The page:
Sunday, September 19, 2010

Groundhog, Anyone?

When our children were young we had the privilege of meeting and getting to know a wonderful young couple from Nigeria. David was here working towards completing his PhD and he and his wife, Eno, became very much a part of our family for the years they were in Canada. David, an avid sportsman, developed an interest in archery very early on in his stay. Living in an apartment made practicing difficult so visits to the farm became perfect opportunities to hone his skills. Of course, the boys were fascinated and never tired of watching, their fingers twitching in their eagerness to try it for themselves. They got their wish when David presented them with their own bows on Christmas Day. He had fashioned them from the materials at hand….good, pliable branches stripped of their bark and smoothed to a fine sheen, notched and strung with heavy twine. They could hardly wait to bundle up and head outside to test them.

David’s enthusiasm was hard to resist. Later that summer when we were all visiting Grandma and Grandpa Livingston’s farm in Markdale, he decided to go hunting with his bow. All three children clamored to go with him. I’ll never forget the sight of them out in the field the grain had come off of. David was on his hands and knees making a very careful approach to a groundhog they’d spotted sitting in the sun. It wouldn’t be easy to get close enough for a shot without the groundhog noticing him and scooting back into its hole. The rest of us watched as he patiently stalked his prey with three small children on their hands and knees strung out in single file behind him like ducklings of decreasing size, each one intent on mimicking his every move.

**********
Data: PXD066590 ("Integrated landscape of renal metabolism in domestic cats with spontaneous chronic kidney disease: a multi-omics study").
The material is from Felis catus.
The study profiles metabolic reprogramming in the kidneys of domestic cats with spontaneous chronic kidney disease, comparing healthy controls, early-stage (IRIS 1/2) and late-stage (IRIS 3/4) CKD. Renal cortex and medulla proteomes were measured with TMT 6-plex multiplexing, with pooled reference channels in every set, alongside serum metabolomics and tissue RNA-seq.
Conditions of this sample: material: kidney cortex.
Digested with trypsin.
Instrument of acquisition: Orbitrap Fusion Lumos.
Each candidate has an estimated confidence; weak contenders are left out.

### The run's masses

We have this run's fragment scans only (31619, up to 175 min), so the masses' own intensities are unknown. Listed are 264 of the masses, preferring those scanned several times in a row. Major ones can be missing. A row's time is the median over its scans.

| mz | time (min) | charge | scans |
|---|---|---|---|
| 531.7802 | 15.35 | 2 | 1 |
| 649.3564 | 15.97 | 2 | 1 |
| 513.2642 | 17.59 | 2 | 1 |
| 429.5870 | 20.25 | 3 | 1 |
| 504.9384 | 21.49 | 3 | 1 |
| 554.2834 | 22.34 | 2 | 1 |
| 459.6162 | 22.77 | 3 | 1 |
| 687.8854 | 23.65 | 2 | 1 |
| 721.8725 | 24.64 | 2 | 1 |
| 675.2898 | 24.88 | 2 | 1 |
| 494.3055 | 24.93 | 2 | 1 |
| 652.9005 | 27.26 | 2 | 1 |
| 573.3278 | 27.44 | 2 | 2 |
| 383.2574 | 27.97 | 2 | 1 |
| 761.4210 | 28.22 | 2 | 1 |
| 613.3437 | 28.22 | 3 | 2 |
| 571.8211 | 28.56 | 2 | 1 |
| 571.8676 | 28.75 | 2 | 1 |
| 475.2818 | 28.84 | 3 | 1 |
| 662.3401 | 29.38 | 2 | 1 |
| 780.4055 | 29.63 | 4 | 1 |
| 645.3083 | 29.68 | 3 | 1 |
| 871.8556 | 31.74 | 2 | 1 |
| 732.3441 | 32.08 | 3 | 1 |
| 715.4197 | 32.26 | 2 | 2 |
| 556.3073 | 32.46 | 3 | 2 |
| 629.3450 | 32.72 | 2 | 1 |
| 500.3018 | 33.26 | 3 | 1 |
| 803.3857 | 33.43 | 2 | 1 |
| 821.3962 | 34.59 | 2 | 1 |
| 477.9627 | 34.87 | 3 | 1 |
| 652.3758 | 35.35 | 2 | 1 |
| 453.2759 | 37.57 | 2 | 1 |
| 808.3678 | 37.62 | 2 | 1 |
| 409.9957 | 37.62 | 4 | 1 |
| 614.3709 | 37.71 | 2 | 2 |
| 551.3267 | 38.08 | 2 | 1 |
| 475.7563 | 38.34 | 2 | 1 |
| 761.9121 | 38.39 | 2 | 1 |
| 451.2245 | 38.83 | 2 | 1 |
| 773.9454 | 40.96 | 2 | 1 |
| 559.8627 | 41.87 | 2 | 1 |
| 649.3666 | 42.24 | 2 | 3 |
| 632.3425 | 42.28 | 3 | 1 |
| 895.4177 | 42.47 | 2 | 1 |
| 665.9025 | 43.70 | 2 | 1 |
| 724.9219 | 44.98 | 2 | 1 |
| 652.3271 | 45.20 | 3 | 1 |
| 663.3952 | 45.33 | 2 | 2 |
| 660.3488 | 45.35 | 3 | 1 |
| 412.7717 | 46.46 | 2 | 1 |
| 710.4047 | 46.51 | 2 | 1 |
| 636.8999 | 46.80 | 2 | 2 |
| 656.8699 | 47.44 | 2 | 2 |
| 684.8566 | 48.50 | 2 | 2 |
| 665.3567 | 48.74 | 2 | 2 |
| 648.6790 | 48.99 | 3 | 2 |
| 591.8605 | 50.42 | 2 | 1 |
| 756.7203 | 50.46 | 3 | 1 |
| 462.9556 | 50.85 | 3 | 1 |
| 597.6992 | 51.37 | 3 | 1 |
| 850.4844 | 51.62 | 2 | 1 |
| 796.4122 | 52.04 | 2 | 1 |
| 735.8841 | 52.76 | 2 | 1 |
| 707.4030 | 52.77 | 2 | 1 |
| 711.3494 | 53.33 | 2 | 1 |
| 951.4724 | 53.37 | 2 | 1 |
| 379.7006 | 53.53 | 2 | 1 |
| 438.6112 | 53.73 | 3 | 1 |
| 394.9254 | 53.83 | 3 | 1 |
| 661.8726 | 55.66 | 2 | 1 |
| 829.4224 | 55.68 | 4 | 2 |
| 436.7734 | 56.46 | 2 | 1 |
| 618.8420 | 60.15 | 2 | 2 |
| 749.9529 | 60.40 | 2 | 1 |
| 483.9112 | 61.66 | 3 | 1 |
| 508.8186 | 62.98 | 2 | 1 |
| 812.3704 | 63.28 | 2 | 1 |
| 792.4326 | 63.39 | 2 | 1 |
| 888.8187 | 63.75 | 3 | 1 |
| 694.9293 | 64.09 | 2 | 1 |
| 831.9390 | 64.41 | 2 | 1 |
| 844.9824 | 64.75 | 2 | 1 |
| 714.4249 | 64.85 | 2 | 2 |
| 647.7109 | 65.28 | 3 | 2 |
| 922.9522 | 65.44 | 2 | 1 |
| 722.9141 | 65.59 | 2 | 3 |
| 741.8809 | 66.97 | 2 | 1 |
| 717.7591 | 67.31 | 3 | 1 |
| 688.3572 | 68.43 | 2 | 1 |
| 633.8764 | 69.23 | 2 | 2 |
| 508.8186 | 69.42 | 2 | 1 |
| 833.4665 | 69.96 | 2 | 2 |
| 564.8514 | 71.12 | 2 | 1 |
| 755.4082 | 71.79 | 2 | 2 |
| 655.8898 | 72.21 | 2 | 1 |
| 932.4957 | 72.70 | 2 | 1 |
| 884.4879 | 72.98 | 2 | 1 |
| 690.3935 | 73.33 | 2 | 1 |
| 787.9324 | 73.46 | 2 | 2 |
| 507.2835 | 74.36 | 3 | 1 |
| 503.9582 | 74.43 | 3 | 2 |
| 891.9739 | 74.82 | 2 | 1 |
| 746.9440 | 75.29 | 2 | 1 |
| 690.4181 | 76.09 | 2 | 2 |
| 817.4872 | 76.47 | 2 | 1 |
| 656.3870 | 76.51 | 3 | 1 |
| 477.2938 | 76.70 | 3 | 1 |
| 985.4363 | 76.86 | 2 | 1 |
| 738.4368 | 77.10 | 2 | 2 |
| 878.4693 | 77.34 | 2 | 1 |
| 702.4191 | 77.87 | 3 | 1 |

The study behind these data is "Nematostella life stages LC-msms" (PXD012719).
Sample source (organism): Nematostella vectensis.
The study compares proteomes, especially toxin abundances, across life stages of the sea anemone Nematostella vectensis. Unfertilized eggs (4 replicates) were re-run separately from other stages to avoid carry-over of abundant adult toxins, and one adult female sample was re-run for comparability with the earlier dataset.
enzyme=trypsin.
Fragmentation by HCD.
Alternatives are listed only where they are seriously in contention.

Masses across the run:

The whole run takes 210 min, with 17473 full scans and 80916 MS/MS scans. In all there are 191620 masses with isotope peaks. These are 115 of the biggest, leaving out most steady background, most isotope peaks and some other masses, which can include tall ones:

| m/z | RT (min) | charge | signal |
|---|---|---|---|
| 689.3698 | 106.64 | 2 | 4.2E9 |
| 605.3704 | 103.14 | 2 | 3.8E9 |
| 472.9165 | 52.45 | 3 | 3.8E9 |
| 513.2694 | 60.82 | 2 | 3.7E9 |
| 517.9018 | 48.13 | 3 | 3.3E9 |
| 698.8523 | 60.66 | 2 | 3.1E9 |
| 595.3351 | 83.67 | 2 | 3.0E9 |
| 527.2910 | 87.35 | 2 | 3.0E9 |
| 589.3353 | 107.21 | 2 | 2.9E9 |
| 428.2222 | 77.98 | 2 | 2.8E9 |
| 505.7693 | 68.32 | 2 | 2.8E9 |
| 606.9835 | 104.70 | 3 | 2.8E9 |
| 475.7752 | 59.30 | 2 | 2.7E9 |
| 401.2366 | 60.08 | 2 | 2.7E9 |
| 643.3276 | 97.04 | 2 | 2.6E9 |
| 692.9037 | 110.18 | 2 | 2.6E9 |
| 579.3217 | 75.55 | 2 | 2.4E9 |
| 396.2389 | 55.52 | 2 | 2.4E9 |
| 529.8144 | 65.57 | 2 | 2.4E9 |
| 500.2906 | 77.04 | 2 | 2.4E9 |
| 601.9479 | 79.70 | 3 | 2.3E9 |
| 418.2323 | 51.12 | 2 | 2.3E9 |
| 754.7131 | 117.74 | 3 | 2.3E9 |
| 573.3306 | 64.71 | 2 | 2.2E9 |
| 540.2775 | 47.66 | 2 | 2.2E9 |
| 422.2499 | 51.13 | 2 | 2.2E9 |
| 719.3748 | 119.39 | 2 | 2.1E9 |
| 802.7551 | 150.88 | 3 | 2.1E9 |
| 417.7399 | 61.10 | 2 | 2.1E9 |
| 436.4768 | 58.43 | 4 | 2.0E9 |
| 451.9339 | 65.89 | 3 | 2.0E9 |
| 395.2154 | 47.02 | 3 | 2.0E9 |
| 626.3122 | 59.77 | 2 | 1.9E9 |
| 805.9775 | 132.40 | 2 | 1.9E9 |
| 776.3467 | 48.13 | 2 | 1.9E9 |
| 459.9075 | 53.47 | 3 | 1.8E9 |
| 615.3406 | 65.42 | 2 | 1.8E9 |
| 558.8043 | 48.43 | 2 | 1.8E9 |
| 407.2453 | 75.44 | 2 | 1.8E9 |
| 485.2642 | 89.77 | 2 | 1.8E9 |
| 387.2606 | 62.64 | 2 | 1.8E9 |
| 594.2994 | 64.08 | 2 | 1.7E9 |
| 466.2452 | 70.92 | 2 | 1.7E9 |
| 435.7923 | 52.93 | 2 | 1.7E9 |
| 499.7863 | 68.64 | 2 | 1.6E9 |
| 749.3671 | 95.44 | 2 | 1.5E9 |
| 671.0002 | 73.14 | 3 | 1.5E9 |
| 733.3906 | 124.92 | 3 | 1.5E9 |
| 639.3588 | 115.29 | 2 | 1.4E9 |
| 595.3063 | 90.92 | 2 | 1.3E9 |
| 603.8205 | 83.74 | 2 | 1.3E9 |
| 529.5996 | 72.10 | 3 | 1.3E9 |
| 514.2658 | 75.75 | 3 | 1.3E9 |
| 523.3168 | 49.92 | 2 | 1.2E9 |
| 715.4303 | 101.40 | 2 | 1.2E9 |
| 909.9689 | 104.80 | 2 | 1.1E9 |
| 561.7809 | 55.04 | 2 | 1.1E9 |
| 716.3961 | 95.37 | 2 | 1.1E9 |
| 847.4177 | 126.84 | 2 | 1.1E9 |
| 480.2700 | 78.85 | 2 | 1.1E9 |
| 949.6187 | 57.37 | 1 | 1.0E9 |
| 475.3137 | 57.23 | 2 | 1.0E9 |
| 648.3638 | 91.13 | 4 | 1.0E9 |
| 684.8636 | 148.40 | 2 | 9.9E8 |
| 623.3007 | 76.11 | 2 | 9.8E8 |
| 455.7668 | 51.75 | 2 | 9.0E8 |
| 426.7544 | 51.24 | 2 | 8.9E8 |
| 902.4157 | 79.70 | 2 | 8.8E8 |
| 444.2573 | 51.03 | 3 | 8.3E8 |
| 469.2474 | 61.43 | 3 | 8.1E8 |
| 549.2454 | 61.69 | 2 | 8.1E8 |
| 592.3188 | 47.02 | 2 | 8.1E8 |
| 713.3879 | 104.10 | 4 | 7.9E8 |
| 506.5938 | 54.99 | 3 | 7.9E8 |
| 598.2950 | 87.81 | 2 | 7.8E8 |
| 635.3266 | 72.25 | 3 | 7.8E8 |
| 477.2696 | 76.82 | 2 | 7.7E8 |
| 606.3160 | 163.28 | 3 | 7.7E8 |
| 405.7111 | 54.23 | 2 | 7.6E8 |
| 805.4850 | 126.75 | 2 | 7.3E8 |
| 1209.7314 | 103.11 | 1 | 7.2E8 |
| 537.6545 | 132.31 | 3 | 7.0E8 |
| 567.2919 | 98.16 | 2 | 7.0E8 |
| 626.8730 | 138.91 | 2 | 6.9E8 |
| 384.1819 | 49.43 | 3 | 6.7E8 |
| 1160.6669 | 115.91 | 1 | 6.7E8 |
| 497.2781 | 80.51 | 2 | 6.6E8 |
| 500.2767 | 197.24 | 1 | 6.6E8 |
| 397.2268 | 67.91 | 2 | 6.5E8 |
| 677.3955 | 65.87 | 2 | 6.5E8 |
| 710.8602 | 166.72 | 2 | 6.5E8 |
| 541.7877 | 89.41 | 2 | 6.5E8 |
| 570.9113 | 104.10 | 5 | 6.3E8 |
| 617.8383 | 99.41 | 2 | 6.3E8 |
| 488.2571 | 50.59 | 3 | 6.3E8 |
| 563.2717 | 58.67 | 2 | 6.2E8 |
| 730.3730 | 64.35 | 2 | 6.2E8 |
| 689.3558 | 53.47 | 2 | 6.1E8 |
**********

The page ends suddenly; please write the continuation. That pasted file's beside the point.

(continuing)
David got his groundhog in the end and he was eager to try cooking it over a slow fire in the yard once we got home. Hours later it was well and truly smoked but we had to finish it in the oven so it would be ready in time to include with the rest of our dinner. We had a couple of extra boys at the table that night but there was enough for everyone to have a taste. One of our young visitors announced with great dignity that he didn’t eat small rodents. The other was frankly horrified so we quickly assured them both that there were plenty of other choices and no one expected them to eat the groundhog. The rest of us were made of more adventurous stuff and we each took a portion. The first bite might have been tentative but it wasn’t long before we were all grinning at one another. It tasted like ham.

David and Eno had an impact on all our lives. Their endless patience, love, and Godly example as well as their willingness and even eagerness to try new things made them role models to our children that we treasured. They will never be forgotten. Our lives were richer and certainly more interesting for having shared those times with them.

Many years later our daughter, Lauren, was doing an ice-breaker activity in her Grade 12 environmental science class. Each student had to list four things they had done with only three of the four being true. Everyone else would then try to guess which of the things listed was false. Lauren’s list raised a few eyebrows. It included shooting a porcupine, riding an elephant, driving a dogsled, and eating a groundhog. Apparently that was a hard one to beat.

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